With no wife and no children nearby, Gerald Altman, 86, is on his own.
He lives by himself in a studio apartment in Baltimore. He receives meals and light housekeeping, but he is responsible for managing his health — a daunting responsibility given his multiple conditions: thyroid cancer, gastrointestinal problems and heart disease.
Gerald is fine with that — he wouldn’t entrust his care to anyone else who lives nearby — but he just wishes his providers would talk to each other so he could avoid unnecessary trips to the doctor’s office, repeat procedures and an overall sense of concern about his health and frustration with the health care system.
If his doctors had communicated with each other, he believes he might not have been subjected to a series of unnecessary colonoscopies, for example.
This particular complaint has roots in an open-heart surgery he underwent nearly three decades ago. The surgery went well, but plaque has built up over the years and now endangers his life. Gerald was put on an anticoagulant about five years ago, but the blood-thinning medication caused rectal bleeding and chest pain.
When he first experienced these symptoms, Gerald dialed 911 and an ambulance arrived and took him to the emergency room at the nearest hospital. When the doctors ordered a colonoscopy, Gerald told them he had undergone a colonoscopy recently at his cardiologist’s office. But instead of taking the time to find out the results of the most recent colonoscopy, the ER doctors simply wanted to repeat the procedure.
But before he agreed to the test, Gerald asked the doctors to consult his cardiologist. They initially refused. But Gerald — a retired air force colonel and an attorney by profession — is not accustomed to taking ‘No’ for an answer. He demanded that the doctors talk to his cardiologist, and they finally acquiesced. Still, they were reluctant to talk to him about the details of their conversation, even though he was the patient.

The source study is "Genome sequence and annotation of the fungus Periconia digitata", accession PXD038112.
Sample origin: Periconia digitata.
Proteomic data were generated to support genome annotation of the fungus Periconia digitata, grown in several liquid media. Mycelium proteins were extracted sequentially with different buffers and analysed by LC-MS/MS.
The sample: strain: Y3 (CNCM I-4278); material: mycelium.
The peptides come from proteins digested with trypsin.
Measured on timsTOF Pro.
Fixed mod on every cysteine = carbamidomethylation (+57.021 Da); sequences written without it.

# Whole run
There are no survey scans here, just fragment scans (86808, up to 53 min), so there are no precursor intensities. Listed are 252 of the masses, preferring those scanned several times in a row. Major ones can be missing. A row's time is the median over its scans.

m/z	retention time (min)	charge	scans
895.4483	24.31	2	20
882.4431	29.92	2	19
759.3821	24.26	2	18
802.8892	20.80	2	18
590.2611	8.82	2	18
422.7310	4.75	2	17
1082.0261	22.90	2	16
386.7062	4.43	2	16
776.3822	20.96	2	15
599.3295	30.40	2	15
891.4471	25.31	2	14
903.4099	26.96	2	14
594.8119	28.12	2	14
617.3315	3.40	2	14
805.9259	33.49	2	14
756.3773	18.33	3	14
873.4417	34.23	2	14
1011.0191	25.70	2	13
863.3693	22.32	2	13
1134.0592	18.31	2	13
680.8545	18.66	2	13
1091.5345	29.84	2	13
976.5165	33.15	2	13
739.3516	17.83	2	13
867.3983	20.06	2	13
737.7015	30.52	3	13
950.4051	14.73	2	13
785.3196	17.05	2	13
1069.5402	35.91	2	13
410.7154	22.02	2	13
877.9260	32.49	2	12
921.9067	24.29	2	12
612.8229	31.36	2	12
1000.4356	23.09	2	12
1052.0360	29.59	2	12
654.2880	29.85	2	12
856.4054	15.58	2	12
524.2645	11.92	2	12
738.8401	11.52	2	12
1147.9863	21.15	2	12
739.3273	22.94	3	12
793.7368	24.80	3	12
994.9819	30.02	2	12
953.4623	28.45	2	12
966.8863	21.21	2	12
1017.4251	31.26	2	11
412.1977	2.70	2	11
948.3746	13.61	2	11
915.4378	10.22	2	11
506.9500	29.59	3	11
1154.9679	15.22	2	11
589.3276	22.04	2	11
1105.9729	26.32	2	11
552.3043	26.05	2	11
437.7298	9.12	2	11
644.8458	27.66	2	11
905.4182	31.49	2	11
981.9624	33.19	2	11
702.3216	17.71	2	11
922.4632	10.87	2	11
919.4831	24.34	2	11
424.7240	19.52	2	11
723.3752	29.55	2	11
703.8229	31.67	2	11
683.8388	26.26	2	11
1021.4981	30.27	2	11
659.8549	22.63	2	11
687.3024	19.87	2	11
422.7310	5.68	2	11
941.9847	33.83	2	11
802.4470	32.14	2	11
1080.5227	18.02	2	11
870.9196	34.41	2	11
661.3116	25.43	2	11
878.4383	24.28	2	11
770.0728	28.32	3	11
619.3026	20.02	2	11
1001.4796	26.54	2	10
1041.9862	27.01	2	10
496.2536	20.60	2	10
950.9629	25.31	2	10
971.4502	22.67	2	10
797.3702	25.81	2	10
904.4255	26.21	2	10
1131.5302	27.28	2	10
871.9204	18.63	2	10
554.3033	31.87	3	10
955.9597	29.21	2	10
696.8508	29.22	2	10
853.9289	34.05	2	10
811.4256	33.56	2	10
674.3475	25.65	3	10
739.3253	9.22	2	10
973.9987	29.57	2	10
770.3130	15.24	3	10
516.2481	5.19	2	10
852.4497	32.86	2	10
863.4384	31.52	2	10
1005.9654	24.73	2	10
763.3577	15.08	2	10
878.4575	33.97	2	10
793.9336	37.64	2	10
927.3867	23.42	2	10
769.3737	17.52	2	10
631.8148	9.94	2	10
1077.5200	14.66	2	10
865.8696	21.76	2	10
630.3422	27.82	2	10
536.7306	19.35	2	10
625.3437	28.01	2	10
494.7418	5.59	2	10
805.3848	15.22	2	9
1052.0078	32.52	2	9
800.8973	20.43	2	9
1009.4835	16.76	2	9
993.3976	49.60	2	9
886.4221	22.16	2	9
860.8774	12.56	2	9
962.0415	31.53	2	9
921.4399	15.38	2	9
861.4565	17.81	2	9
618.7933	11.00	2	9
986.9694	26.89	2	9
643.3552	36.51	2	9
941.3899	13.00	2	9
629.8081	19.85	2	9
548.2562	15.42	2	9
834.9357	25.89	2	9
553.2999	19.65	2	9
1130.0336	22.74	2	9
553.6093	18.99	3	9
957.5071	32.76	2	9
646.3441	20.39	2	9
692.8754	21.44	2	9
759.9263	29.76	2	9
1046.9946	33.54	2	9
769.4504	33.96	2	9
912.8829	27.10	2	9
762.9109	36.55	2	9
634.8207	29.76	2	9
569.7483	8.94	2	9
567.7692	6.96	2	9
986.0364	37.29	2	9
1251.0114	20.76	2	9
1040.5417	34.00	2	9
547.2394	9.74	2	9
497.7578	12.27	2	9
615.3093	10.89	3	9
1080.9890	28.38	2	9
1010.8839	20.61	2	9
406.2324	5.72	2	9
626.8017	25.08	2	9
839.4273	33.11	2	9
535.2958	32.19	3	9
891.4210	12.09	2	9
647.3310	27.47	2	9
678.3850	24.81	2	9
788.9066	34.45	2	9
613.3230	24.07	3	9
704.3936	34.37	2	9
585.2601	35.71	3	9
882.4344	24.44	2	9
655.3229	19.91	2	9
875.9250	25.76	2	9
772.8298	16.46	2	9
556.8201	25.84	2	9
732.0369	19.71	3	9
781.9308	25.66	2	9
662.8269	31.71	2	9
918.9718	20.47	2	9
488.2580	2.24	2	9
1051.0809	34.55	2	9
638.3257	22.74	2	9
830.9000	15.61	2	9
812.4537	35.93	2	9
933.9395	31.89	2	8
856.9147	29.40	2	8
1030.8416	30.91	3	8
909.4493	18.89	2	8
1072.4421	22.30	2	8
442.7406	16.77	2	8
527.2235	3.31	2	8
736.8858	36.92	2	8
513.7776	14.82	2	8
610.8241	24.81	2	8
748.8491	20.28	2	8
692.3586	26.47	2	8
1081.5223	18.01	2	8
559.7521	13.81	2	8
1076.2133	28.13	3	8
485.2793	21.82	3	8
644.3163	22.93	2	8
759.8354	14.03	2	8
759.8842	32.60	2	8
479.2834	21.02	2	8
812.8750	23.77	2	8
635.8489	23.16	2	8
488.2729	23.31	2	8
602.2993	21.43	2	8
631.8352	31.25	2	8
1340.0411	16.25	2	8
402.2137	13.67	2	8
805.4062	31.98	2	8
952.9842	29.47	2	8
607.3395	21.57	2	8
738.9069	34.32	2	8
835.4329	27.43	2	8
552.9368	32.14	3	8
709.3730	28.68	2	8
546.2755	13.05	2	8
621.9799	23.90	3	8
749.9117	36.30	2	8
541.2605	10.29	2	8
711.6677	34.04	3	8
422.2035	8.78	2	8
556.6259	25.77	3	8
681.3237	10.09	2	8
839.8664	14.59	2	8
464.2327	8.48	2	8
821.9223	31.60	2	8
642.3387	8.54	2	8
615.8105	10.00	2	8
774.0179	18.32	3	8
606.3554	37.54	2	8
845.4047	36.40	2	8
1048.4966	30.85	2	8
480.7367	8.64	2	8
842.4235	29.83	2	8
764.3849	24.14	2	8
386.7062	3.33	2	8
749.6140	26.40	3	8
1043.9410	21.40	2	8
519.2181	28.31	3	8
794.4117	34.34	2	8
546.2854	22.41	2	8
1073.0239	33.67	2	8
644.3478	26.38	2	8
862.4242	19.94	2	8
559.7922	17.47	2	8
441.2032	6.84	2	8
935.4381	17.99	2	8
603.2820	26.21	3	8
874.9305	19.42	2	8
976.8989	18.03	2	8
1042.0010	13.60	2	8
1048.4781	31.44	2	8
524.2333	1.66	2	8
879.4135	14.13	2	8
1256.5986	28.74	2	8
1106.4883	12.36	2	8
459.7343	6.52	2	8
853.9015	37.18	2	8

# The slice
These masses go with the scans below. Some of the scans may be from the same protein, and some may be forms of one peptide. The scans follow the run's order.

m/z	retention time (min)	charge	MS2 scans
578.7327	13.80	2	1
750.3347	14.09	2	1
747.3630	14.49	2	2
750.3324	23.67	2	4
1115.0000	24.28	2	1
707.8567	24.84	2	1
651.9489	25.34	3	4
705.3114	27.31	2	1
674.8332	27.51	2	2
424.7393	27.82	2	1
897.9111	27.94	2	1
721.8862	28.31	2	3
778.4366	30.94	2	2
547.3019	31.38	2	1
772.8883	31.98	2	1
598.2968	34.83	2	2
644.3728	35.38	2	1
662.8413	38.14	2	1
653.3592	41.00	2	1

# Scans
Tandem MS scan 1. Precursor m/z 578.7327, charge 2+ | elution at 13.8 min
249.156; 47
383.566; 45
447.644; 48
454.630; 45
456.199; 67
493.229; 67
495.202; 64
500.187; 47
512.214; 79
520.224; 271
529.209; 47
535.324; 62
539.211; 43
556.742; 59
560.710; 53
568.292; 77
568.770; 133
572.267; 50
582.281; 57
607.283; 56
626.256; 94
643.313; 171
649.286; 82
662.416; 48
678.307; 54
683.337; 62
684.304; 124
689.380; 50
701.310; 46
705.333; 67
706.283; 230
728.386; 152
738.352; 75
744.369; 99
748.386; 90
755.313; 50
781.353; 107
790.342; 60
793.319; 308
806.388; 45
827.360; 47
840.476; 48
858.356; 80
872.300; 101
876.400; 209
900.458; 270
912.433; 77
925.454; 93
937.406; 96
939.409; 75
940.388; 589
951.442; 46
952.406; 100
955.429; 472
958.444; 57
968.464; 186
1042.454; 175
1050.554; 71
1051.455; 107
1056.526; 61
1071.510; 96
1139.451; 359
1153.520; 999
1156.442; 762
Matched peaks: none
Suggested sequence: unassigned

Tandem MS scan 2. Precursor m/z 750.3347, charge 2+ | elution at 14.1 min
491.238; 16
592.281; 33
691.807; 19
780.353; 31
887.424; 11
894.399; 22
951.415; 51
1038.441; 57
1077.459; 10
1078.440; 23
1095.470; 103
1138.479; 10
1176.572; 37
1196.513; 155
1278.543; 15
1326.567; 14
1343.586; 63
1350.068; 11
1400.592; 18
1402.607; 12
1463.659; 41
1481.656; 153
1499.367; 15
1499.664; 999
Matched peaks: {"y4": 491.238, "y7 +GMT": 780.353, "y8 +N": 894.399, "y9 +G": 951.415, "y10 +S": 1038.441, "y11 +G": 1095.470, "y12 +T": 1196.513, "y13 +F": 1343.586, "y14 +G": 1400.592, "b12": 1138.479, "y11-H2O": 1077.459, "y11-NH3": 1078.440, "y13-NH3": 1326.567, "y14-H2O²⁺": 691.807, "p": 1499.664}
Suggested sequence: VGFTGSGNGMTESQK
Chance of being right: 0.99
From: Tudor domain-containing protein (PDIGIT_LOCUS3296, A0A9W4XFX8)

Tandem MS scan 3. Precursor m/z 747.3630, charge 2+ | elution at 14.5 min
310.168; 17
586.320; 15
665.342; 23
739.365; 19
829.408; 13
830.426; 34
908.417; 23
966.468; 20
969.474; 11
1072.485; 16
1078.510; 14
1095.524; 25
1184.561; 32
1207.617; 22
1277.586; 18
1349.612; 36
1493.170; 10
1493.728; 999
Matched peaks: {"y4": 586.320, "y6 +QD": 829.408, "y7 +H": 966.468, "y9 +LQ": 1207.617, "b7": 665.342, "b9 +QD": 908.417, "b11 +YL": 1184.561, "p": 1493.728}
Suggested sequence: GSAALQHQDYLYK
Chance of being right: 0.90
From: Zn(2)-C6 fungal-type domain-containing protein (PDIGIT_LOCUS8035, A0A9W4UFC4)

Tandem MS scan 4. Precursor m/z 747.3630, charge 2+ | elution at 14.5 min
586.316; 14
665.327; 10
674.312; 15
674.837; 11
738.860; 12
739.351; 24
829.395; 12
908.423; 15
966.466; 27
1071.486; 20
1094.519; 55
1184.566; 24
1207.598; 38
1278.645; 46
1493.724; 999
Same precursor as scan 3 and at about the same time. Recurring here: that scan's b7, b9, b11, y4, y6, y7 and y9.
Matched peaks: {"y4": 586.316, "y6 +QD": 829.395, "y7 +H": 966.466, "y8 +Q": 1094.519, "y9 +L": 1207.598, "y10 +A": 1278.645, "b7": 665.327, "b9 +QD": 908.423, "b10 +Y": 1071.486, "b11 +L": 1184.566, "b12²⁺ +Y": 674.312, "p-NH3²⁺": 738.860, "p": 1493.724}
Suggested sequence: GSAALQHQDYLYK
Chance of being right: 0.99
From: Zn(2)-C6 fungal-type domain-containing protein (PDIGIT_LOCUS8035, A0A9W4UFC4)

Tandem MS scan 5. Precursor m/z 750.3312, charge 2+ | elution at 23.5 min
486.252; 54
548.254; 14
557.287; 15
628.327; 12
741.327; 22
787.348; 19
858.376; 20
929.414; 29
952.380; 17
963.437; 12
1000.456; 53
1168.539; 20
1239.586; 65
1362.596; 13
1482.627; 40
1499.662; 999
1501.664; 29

“Getting my doctors to talk to each other — and to me — was like pulling teeth,” he says.
Gerald underwent the colonoscopy and was diagnosed with hemorrhoids. He was discharged from the hospital, the bleeding eventually stopped, and the chest pains subsided. But while his symptoms had been treated, he still had concerns about his underlying condition and what to do if he experienced the symptoms again.
Well, those questions arose again — on multiple occasions — and he never got what he considered a satisfactory answer.
He would experience rectal bleeding and chest pain, call 911 and be rushed to the nearest hospital. There, he would be given a colonoscopy despite his initial objections, ignored when he asked his doctors to consult his cardiologist, excluded from discussions about his health and then discharged after his symptoms were treated.
“It was the same pattern over and over again,” he says. “The details may vary slightly but it was the same experience, and my condition did not improve.”
Gerald finally spoke to a hospital manager about the problem, but his complaints fell on deaf ears, he says. On one occasion when he experienced bleeding and chest pains, he even thought about skipping the hospital visit, but then he reconsidered. “I’m told if you have chest pains and you’re a cardiac patient, you don’t sit there and think about it.”
The repeat visits became so frustrating that Gerald’s cardiologist eventually took him off the blood thinning medication. The rectal bleeding and chest pains have stopped, but Gerald doesn’t know whether the price of that will be an eventual heart attack.
Despite these challenges, Gerald knows his situation could be worse. He has health insurance that covers most of his medical needs — something his daughter could not get because she had pre-existing rheumatoid arthritis. She died in January.
But Gerald also knows his situation could be better. When he is treated at The Johns Hopkins University Hospitals, he feels his care is “infinitely better.” That’s in part because he comes under the care of a coordinating nurse, who keeps tabs on Gerald’s multiple medical conditions, communicates with his many doctors and makes appointments for him. “She’s aware of all of the pieces of my health puzzle and she will deal with all the doctors if I have a question,” he says. “She’s been invaluable to me.”